The local taxes funded his drinking habit, in larger portion each year over. If he hadn’t been born in a castle, he would have roamed the Randgren streets, known as nothing more than the town drunk. Now he was lord of the village.

“Lord Findel,” I said, pushing open the heavy door to Traive’s bedroom.

The ceiling had collapsed across the whole floor, royal furniture and royal décor crushed by every royal stone above. Traive sat on the floor clutching his torn pillow and a tankard of wine.

“What?” he whimpered.

“Your staff wishes to make the trek to Mashta so that we may seek aid,” I stood a few paces from him, avoiding a massive hole in the floor where a rooftop statue had punched through like a bolt from the sky, “as you suggested at dinner, sir.”

“Good. Send that one with the big mouth, and another to keep him in line. The rest of you can begin the repairs.”

“Sir, it isn’t safe here.” Something crumbled elsewhere in the castle, echoing off what walls remained.

Traive turned to me, scowling. “Don’t you think I know that? It’s why we must rebuild, and do so quickly.”

“Sir, we are not bricklayers or stonemasons. Our best efforts would give poor result, and this castle took years to erect. We don’t know when the next attack may come.” I knelt to him and put a hand out, only to pull it back. “We cannot protect you here, sir.”

Traive’s eyes drifted. The next room over belonged to Lady Findel, Traive’s mother. The canopy over her grand bed had divided the falling roof around the room. Small stone fragments were strewn across the neatly-made bed covers, leaving it almost wholly untouched.

“As far as I know,” said Traive, “they haven’t slept in the same room for years. Years, Barro. They fought all the time. They were civil enough at meals and around me, but damn near hated one another. Had I moved on and left the castle, I think Father may have murdered her.” He chuckled. “Well, maybe Mother would have murdered him first. She was very clever.”

Traive braced himself against the broken bed frame and walked to his mother’s bed, stepping over the crumbled divide between their rooms. I walked behind him and stopped when he did. Traive cleared rock from atop her down-filled blanket, a golden thread snagging and pulling free.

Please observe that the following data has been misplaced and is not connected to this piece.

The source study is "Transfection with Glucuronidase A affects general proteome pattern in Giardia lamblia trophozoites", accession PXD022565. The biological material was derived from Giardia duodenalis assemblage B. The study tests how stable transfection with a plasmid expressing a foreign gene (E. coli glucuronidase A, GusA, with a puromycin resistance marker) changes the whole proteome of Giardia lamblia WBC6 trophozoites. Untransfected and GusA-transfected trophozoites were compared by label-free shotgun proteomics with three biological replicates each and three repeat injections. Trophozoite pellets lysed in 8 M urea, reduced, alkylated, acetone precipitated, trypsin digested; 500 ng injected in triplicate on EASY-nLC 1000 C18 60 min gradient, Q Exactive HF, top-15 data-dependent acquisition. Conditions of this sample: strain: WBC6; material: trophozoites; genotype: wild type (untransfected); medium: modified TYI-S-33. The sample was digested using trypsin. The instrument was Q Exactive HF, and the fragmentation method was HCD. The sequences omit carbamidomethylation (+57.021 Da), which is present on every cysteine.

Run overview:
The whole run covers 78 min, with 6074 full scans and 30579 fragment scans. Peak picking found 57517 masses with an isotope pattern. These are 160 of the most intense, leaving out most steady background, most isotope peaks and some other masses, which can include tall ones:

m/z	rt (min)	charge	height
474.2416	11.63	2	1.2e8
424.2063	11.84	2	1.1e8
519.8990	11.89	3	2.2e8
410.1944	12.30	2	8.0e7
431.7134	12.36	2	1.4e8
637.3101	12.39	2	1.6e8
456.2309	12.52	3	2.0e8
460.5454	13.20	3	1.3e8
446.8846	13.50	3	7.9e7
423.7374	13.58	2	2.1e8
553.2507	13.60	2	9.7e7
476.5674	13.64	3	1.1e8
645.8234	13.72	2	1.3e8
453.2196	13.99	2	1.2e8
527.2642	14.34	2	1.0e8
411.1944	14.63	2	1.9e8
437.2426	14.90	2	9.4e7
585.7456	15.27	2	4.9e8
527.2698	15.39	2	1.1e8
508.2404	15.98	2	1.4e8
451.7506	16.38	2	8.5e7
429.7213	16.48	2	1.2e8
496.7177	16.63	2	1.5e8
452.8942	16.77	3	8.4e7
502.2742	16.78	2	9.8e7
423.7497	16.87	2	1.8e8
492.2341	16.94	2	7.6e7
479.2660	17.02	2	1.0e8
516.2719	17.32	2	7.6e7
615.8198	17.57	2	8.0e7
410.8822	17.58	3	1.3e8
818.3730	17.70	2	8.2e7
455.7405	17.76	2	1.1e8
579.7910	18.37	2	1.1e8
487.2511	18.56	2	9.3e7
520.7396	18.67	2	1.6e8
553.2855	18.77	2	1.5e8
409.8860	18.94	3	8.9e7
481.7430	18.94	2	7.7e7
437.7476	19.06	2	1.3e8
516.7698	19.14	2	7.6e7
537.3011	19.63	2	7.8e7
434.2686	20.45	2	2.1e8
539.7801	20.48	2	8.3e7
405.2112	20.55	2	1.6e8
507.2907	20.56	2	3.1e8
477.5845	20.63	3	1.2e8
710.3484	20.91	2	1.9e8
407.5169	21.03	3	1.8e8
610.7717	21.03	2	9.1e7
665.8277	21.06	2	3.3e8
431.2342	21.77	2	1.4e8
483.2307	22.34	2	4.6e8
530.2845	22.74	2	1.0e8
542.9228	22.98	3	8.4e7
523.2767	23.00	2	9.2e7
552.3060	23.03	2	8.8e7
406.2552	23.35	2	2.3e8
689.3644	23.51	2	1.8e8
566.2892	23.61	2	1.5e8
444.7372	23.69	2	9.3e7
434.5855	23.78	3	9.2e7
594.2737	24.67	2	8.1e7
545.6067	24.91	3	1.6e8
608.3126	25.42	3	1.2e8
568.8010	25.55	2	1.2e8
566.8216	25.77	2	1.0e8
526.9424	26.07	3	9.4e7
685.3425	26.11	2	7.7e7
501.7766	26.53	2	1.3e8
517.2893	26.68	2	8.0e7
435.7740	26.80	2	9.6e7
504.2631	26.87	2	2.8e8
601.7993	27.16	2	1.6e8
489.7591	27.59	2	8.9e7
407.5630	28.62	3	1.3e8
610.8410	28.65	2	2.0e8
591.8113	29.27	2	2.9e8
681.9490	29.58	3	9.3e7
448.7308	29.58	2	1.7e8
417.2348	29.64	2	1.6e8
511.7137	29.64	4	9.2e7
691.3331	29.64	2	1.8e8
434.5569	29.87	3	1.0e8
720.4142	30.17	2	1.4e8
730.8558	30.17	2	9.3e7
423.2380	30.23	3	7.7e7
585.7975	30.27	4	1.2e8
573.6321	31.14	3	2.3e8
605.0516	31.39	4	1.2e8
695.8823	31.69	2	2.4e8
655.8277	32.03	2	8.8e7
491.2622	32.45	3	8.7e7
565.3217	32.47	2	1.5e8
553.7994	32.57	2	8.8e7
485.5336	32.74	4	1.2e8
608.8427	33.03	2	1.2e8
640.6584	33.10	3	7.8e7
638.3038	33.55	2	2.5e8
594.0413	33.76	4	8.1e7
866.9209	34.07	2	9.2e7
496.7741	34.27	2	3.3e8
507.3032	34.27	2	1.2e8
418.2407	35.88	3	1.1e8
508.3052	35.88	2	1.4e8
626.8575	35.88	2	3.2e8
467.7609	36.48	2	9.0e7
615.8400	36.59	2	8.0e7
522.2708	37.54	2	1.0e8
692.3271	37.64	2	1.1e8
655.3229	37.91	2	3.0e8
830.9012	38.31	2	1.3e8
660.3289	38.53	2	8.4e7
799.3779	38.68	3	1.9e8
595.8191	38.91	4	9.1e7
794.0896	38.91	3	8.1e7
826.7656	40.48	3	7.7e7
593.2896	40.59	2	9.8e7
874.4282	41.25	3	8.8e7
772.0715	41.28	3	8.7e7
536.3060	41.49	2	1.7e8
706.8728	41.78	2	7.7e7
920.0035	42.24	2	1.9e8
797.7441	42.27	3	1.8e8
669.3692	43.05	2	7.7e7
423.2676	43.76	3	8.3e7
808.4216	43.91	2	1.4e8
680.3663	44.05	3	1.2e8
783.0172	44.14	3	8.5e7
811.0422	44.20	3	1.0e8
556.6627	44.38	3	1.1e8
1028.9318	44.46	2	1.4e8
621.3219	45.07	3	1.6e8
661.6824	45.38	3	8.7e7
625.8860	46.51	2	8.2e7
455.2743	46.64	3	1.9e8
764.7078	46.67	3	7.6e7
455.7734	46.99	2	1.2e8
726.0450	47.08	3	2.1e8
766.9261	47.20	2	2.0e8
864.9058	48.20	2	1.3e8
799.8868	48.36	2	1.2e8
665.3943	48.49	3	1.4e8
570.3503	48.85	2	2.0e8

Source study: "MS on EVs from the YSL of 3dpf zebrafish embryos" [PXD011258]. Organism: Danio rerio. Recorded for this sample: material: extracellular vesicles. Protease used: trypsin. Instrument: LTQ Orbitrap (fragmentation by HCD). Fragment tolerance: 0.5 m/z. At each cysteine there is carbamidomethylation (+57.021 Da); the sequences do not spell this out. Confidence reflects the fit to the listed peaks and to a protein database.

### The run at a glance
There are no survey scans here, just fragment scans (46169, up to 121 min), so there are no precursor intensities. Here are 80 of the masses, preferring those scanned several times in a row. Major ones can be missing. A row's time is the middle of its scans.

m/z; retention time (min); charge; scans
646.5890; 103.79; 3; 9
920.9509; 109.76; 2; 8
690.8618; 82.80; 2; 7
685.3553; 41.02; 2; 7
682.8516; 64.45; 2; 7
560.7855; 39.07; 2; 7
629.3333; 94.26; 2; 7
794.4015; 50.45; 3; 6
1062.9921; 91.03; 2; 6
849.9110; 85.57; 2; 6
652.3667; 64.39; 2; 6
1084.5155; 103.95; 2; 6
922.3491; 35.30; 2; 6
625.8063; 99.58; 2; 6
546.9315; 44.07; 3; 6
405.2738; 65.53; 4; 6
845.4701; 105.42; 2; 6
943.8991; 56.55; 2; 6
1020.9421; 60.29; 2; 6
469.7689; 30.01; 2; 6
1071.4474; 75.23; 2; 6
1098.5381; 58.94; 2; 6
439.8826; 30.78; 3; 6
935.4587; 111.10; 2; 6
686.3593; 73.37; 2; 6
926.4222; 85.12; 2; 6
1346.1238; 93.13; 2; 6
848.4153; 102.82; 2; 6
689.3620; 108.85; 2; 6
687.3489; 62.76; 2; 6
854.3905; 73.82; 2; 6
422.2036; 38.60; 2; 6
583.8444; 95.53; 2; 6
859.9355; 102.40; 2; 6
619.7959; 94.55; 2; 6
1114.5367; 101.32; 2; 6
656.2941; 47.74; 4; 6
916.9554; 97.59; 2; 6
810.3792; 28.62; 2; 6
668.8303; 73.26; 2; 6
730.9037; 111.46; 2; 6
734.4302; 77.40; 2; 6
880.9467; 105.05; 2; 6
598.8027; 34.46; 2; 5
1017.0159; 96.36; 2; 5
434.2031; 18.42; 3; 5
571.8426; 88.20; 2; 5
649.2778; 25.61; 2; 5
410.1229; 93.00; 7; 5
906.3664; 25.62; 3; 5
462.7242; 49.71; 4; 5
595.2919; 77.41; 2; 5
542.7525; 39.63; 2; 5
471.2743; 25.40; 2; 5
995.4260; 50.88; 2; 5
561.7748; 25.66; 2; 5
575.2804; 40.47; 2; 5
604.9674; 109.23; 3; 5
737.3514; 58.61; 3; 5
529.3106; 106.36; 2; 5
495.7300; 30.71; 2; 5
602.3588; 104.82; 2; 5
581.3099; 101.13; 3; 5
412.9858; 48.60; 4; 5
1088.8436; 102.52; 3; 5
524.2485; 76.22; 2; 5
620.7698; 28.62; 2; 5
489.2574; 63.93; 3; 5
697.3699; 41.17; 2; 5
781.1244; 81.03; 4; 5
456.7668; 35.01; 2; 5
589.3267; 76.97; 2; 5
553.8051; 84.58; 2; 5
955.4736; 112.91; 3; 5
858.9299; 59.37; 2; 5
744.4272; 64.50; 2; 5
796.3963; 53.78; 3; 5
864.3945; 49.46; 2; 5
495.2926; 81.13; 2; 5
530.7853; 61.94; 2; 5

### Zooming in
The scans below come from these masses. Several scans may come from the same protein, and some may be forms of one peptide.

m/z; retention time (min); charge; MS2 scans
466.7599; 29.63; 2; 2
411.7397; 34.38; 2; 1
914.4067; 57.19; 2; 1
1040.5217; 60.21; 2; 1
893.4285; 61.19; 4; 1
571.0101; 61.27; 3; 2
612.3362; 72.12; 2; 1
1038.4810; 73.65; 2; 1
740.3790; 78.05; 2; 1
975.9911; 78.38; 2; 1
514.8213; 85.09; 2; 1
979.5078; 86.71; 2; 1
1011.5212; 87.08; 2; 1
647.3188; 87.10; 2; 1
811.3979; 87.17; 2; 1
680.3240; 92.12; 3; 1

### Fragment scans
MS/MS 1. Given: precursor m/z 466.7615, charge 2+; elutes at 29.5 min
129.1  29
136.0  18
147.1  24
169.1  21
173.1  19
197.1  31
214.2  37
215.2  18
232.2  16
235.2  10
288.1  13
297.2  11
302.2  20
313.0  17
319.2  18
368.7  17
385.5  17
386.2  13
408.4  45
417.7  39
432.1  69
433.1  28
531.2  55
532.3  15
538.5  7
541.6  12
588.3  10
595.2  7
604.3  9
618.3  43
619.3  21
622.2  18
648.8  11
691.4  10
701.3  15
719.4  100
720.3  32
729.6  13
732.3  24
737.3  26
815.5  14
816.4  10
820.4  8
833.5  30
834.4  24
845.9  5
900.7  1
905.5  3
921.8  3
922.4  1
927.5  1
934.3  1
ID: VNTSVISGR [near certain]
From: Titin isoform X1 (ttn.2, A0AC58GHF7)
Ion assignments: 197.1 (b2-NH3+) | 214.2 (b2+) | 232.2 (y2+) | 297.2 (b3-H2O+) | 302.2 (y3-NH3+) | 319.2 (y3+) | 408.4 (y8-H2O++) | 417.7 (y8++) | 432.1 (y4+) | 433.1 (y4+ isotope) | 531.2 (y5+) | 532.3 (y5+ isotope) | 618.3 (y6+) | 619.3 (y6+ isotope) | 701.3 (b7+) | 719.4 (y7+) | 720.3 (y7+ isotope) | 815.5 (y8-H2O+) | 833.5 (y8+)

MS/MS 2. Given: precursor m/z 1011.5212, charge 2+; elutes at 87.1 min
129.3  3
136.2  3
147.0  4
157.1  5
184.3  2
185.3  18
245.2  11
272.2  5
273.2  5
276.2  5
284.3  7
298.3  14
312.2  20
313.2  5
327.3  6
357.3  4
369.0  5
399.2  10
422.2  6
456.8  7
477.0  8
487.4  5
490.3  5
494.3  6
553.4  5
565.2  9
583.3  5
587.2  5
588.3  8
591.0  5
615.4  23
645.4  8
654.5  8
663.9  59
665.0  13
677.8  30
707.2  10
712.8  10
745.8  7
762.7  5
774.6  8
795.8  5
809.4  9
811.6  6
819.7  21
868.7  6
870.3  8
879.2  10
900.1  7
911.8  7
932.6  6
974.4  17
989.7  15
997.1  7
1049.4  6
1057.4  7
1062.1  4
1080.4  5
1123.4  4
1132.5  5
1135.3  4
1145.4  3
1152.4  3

“All that arguing. All his lying and cheating, all the squabbles over money. All the time creating lives apart, and so she slept safely in her own bed every night, for years. But on this one night, he must have done something kind. Maybe they smiled at each other in just the right way. Maybe it was an unintended touch that set them right. Maybe he was finally trying to make amends and maybe she remembered why she loved him to begin with. On this night, they were together again, sleeping in his bed, holding each other like they used to, crushed together in a final embrace.”

“I’m sorry.” I took his shoulder and Traive turned back, tears in his eyes. “This village has lost too many of its people already.”

“You want us all to leave for Mashta.”

“Yes, sir.”

“And me as well?”

“Yes, sir. Of course.”

Traive tipped the tankard to his lips, finishing its contents. He dropped it to the floor, glass shards skipping over rubble and through gaps in the collapsing floor.

“My father was a bastard most of his days, and in one act of kindness he gets my mother killed. No Barro, we’re not going anywhere.”

“If we stay behind and that thing returns, sir, it will kill us all.”

“This is Findel Castle, and as long as a Findel remains in its keep, we will defend it.”

“Traive.”

Traive’s eyebrow raised at the use of his name.

“A lord is only as powerful as the people who support him.”

“Are you challenging my rule?”

I shook my head. “We were friends long ago, long before you discarded our friendship, long before we settled into our rightful places. You were always cunning and indulgent, but there used to be a kindness within. You used to care. Do what you see fit, but I ask you: If everyone you rule is dead, who are you the lord of?”

Traive snorted and walked away. Traive cleared his mother’s vanity, carefully placing her hair brush and powders to the edge before taking a seat. The stool wobbled beneath him.

“Bring me parchment and ink. I will write a formal request to Lord Tigren. He should be able to spare thirty men.”

“Yes, Lord Findel.”

“And Barro. Bring more wine and a proper glass. I can’t be seen drinking from a tankard like tavern folk.”

DRAFT 2: (applied scene structure from Exercise #3 and some of the character details from Exercise #4. Draft 1 is below Draft 2 so you can compare the changes.)

“Does he think he’s the king?” asked Jellie, the old pastry chef. She was making a list of ingredients for the day’s meals. The guest count was always the same, as Lord Findel had few friends, and Randgren Village lured few visitors.

“He does have a castle,” I said, marking items in the pantry as Jellie called them out.

We knew the inventory well, (Jellie and I did all the shopping), but Mrs. Findel and her son Traive sometimes held late-night raids, hers when she was depressed, his when he’d been drinking. There were frequent raids from both, and I was forced to reorganize the shelves almost every morning.

I turned the jars, labels forward, and stacked the potatoes evenly.

“We’re low on molasses and sugar root,” I said, popping my head out of the door frame with a smile. “Plenty of turnips though.”

Jellie snorted. “Turnips won’t go in a pie. Swedes go alright, but they got a sweetness to them. Would need two full jars of molasses to make them turnips proper sweet.”